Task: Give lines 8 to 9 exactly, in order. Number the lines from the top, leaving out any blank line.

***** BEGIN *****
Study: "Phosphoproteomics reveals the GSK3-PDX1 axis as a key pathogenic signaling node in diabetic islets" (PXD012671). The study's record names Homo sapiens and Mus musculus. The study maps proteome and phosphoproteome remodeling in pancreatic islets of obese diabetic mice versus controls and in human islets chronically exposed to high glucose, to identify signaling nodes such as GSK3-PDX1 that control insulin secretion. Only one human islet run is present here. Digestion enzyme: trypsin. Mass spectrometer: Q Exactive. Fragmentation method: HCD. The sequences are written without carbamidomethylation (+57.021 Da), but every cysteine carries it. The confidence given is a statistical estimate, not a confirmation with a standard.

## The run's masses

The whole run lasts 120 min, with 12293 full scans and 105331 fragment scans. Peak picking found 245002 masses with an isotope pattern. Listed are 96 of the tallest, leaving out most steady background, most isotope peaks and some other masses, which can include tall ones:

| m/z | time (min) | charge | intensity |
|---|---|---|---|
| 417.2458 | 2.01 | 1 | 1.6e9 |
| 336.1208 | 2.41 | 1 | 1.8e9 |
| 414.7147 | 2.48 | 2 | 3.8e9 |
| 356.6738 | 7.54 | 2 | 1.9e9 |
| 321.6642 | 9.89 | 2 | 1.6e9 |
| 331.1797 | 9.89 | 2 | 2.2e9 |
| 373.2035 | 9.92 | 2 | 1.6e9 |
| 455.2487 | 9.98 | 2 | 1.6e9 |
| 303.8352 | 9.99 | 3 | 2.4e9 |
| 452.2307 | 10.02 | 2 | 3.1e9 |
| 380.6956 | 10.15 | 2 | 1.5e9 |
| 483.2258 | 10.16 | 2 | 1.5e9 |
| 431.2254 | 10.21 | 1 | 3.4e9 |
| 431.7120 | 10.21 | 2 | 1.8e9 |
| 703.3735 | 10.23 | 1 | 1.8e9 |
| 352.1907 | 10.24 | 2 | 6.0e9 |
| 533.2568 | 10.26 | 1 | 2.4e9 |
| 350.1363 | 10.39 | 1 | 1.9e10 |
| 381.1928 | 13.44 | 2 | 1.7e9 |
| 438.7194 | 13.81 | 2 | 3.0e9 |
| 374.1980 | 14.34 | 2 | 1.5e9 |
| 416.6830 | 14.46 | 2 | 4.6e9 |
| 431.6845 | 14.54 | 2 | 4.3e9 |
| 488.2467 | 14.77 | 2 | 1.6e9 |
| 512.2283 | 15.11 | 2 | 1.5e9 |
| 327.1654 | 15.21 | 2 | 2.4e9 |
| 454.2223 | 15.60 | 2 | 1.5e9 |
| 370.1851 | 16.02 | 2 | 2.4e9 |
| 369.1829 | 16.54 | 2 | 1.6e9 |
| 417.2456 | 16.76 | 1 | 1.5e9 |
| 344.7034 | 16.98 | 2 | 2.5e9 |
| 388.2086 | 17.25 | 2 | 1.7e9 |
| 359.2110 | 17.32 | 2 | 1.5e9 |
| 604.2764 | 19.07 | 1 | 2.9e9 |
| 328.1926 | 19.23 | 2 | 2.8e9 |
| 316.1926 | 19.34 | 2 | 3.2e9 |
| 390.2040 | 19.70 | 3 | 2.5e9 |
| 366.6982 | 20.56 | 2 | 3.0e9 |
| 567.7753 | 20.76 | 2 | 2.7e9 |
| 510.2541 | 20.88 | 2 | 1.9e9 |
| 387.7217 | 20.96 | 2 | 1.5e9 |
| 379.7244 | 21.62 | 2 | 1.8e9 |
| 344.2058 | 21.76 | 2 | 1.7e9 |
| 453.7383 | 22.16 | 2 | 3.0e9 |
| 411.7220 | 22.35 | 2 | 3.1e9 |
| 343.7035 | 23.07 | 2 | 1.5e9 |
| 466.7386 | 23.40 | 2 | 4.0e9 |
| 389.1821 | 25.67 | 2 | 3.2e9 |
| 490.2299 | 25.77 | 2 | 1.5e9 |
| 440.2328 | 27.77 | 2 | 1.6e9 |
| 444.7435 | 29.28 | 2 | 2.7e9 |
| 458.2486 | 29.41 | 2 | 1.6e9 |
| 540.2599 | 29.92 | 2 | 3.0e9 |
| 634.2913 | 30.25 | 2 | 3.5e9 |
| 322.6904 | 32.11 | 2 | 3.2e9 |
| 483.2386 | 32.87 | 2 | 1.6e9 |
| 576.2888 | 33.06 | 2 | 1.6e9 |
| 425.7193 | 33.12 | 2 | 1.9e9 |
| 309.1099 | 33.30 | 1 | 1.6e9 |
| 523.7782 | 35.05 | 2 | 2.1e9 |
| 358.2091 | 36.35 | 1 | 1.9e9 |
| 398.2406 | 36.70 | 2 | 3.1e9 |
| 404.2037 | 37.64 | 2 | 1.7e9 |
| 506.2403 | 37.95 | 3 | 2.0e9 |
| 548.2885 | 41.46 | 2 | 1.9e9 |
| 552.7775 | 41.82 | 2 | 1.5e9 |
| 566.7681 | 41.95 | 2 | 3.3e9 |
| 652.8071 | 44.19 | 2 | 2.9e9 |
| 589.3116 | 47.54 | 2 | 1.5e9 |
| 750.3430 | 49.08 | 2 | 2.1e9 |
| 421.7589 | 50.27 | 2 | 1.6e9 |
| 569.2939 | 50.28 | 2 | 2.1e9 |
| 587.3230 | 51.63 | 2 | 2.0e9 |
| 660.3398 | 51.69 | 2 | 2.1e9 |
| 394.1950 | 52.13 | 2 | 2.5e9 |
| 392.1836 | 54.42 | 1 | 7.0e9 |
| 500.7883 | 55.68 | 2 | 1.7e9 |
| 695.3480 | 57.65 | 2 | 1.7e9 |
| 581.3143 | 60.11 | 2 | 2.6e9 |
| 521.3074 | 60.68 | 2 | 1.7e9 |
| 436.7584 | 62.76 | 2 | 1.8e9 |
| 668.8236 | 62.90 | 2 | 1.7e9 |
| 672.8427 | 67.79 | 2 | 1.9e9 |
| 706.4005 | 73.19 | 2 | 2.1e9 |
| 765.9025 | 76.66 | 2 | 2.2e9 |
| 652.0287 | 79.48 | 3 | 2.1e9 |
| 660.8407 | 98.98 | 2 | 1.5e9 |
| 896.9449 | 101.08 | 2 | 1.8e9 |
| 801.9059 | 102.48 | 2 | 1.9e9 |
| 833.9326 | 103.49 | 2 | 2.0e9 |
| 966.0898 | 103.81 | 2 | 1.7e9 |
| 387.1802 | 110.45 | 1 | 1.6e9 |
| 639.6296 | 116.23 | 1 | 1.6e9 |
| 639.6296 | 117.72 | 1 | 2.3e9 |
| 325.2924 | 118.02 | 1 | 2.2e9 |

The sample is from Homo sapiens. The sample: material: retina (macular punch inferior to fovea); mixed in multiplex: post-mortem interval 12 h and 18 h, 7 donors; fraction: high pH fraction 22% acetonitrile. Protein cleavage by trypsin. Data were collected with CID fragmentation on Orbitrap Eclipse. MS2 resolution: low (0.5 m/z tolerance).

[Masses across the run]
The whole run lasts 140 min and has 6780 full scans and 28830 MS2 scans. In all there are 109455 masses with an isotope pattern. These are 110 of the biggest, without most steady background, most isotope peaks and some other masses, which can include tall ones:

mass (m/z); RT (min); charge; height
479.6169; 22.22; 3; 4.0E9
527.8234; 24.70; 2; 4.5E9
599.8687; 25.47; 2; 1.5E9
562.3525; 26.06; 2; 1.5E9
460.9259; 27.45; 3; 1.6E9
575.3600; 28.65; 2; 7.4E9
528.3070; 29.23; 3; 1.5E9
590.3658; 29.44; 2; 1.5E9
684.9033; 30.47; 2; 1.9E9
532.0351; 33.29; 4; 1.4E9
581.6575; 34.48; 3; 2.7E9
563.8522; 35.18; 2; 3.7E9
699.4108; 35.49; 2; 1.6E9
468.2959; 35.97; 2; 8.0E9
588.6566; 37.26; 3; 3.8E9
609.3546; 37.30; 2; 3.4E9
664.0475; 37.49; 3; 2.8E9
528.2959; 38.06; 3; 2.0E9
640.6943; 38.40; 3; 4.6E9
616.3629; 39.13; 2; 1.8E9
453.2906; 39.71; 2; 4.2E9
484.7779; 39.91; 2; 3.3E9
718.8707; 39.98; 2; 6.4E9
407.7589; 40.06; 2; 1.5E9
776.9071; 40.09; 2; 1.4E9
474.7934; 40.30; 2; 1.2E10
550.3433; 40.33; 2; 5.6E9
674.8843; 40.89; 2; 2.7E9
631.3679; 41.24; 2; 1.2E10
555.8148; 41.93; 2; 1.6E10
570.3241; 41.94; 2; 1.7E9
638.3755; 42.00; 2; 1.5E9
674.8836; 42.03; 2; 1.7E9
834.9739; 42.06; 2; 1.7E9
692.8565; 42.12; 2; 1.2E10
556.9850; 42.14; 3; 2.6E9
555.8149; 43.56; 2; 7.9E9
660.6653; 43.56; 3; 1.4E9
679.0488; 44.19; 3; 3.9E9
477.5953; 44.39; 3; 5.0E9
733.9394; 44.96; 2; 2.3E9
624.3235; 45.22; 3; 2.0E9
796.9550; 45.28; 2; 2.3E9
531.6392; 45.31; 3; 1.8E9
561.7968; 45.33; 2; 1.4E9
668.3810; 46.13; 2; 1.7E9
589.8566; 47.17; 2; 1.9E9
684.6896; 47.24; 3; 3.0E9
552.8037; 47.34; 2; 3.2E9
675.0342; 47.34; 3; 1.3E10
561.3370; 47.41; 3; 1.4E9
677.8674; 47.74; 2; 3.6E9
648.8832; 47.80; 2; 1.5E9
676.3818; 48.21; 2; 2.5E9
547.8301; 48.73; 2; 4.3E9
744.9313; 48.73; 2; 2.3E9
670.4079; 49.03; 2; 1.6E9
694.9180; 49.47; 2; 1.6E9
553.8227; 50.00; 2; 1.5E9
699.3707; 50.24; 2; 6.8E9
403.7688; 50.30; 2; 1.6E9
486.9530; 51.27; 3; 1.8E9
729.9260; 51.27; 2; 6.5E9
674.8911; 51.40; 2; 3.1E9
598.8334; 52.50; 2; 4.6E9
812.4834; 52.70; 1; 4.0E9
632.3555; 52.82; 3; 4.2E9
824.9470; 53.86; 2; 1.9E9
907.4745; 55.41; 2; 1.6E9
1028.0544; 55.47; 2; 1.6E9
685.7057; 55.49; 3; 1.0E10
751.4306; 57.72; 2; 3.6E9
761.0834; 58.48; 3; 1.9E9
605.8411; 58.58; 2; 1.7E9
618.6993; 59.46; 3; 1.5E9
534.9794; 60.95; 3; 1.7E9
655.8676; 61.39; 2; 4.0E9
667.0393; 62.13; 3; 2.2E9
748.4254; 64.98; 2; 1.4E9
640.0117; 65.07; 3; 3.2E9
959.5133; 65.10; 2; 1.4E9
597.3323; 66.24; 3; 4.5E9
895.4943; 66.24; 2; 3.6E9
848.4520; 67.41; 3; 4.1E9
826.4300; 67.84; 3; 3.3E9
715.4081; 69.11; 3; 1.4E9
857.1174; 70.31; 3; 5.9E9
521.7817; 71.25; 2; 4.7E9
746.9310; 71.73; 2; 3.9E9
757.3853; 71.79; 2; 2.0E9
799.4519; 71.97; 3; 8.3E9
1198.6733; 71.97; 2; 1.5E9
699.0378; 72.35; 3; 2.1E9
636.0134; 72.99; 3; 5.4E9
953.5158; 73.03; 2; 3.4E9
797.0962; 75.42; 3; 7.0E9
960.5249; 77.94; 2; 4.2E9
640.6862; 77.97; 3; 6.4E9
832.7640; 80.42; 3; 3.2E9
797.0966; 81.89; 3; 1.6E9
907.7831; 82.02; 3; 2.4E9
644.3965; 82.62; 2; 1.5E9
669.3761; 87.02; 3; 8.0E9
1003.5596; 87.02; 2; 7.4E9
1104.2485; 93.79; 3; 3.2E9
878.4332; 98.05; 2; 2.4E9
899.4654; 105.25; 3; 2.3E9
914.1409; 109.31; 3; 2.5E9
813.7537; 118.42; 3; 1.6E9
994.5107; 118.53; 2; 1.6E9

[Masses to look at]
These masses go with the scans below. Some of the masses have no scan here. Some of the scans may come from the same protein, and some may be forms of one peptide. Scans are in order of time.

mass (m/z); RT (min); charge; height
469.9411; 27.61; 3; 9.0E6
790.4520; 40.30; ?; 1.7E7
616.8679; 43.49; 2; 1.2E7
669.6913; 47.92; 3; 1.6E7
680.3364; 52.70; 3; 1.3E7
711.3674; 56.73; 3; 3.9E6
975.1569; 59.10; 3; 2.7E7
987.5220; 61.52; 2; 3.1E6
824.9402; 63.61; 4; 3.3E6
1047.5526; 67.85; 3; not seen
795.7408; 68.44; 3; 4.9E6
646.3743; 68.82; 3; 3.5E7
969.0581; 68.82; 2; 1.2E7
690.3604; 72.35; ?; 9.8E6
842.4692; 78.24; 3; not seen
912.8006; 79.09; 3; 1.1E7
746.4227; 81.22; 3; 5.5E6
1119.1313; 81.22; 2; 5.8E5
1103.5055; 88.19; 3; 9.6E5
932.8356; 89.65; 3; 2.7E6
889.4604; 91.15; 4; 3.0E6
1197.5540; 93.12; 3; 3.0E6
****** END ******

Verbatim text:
| 414.7147 | 2.48 | 2 | 3.8e9 |
| 356.6738 | 7.54 | 2 | 1.9e9 |